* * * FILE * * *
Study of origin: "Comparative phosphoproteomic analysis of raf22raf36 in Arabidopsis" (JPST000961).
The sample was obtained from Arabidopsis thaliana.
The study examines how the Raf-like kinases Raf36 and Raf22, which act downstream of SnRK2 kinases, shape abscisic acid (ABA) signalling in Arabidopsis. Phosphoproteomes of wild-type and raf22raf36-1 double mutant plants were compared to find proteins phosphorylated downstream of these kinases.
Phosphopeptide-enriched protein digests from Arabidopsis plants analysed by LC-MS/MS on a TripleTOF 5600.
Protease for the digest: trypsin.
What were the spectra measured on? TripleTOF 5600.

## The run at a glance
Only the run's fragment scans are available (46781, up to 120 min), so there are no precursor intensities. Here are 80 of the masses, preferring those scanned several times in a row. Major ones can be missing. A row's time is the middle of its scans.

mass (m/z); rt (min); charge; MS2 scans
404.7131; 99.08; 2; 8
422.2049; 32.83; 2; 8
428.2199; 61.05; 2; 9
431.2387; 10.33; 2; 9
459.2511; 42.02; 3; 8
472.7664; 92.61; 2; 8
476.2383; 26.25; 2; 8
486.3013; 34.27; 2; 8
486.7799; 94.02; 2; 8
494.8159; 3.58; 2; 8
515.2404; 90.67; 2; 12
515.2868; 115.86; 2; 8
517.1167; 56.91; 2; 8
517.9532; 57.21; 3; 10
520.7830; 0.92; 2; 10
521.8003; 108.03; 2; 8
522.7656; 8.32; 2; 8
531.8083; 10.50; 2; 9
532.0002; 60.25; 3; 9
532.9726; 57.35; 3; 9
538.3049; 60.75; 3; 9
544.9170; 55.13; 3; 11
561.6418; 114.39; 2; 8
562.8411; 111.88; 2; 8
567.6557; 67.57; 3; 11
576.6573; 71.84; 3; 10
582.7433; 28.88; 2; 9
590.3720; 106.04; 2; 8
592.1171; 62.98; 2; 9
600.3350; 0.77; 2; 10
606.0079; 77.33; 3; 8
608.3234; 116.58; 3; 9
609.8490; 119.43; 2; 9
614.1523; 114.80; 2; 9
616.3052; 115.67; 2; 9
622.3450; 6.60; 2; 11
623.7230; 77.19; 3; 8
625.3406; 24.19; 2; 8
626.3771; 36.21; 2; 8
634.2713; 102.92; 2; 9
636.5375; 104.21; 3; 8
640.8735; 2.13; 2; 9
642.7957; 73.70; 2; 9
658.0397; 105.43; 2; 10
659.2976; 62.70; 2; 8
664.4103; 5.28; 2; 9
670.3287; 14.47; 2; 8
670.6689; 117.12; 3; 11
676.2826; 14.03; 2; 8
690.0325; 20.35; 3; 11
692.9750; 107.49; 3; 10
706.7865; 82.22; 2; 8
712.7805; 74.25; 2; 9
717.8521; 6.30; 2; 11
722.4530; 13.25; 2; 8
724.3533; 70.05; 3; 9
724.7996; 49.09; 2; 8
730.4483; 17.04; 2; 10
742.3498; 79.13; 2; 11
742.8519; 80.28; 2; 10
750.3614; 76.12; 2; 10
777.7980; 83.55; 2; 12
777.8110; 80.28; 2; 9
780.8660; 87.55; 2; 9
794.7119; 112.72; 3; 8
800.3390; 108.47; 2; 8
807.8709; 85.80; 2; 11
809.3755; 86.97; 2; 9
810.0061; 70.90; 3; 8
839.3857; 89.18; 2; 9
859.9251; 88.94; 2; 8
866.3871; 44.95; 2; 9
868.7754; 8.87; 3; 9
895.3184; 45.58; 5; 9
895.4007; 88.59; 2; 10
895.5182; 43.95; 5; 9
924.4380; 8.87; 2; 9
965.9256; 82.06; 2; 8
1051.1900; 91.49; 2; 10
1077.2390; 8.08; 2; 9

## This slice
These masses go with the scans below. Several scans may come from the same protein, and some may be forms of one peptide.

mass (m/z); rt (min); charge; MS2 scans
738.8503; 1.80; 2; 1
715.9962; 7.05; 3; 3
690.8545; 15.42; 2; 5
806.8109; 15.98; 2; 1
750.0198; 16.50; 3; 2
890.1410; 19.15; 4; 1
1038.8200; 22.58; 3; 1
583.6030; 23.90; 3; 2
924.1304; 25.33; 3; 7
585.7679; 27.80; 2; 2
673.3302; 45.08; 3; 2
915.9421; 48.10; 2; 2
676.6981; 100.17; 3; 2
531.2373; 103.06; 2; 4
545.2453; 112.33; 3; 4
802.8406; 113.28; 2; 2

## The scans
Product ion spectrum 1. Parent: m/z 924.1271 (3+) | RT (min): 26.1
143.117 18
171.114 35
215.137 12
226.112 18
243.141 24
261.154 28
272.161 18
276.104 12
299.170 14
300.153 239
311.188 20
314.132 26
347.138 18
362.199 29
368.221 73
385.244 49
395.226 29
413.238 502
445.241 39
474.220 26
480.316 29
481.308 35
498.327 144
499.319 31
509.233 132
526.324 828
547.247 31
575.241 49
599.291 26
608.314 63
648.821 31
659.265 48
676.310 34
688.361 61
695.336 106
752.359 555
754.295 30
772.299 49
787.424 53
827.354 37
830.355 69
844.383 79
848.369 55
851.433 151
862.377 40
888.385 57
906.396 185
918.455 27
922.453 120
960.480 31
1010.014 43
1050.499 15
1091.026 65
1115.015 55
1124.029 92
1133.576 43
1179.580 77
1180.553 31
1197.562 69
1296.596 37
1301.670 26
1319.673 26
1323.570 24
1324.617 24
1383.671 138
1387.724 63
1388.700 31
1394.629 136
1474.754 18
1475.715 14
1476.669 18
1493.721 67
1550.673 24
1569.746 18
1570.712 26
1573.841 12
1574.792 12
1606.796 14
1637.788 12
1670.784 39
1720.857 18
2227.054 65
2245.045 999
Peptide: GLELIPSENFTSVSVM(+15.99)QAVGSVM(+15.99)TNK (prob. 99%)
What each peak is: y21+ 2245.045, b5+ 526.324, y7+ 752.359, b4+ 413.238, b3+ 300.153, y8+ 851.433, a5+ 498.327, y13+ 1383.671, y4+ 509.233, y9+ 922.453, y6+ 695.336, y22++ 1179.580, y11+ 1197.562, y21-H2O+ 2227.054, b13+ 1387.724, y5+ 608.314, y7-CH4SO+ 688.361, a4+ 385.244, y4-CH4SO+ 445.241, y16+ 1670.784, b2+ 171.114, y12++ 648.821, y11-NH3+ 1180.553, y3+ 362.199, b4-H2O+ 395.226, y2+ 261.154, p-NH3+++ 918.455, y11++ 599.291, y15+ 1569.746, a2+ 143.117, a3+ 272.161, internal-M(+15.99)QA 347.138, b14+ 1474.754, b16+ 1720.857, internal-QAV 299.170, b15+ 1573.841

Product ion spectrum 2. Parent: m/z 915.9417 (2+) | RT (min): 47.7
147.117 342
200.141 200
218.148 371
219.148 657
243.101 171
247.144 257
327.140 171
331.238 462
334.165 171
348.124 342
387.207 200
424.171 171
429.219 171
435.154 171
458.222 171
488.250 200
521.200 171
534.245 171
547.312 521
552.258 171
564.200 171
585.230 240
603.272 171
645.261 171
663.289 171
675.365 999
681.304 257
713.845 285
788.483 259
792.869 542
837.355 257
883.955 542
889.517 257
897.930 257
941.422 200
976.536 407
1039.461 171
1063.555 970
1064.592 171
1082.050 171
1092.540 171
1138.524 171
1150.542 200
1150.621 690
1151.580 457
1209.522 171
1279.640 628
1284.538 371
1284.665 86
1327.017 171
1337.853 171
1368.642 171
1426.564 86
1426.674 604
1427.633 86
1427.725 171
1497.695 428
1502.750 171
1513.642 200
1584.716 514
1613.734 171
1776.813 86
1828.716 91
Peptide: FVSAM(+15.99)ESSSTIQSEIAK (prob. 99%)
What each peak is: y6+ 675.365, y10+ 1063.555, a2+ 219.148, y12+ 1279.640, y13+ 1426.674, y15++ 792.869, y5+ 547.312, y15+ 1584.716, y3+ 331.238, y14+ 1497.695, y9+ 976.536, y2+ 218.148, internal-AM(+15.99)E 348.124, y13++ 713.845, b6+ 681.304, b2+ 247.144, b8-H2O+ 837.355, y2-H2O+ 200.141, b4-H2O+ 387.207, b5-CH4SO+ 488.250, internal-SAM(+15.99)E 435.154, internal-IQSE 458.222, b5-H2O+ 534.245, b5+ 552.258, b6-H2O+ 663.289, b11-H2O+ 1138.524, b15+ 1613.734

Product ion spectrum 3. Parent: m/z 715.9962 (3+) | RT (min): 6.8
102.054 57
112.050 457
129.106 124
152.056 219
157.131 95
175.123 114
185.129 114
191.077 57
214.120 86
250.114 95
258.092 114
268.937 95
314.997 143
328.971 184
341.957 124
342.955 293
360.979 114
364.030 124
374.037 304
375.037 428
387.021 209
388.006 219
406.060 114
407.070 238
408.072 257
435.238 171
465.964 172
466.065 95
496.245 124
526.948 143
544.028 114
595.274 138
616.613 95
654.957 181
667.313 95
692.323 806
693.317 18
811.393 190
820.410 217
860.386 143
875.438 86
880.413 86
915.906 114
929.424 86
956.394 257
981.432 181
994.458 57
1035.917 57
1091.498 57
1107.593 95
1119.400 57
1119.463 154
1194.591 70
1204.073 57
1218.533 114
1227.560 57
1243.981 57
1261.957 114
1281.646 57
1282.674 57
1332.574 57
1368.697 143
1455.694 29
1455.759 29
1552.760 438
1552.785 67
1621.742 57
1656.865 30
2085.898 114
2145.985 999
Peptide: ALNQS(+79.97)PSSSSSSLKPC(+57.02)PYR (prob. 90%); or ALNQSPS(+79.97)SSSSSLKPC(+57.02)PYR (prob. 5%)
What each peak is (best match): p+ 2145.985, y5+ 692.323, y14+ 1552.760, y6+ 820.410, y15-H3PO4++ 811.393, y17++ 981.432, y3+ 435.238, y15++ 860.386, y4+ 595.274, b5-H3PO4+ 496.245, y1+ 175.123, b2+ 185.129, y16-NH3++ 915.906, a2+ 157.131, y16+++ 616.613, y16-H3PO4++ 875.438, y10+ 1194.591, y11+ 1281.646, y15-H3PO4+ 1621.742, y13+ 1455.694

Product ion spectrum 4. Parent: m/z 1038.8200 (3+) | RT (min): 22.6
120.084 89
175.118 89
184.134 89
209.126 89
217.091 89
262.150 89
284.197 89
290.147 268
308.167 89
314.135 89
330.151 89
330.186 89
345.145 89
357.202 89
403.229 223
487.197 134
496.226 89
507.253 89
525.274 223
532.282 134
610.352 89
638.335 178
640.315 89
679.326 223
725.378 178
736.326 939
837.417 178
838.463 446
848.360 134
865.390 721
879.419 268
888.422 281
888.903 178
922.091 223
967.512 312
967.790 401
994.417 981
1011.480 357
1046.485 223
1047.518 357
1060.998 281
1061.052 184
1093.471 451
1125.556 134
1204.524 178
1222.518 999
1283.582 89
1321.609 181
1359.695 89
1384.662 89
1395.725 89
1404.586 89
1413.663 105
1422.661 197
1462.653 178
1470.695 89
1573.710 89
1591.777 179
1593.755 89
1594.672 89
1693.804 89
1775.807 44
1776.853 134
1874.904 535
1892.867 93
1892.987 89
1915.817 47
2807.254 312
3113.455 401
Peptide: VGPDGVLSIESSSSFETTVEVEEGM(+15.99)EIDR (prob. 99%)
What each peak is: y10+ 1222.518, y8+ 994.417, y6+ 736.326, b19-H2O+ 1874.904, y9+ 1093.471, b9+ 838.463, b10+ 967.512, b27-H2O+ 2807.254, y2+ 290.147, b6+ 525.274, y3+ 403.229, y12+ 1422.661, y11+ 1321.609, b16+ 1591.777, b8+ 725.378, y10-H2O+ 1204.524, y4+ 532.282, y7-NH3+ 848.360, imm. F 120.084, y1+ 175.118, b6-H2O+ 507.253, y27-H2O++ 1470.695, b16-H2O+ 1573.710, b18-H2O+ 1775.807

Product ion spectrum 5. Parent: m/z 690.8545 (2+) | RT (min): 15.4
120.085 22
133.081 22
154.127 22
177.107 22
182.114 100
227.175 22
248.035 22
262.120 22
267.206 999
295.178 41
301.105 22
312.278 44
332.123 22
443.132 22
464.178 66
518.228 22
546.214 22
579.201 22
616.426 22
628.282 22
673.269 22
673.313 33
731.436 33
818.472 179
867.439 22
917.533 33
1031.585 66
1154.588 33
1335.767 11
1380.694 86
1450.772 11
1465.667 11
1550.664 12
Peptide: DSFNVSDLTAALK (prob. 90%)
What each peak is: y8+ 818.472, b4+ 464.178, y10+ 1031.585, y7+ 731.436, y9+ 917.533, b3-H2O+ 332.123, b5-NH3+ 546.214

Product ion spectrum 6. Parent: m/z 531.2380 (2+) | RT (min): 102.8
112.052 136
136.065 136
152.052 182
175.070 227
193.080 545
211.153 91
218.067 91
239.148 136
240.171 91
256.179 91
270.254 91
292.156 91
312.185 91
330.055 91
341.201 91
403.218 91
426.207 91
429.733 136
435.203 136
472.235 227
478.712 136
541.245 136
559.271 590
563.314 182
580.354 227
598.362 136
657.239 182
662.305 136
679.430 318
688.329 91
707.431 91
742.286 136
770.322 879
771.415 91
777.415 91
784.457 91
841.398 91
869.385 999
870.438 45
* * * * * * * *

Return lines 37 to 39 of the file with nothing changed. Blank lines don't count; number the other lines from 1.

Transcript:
590.3720; 106.04; 2; 8
592.1171; 62.98; 2; 9
600.3350; 0.77; 2; 10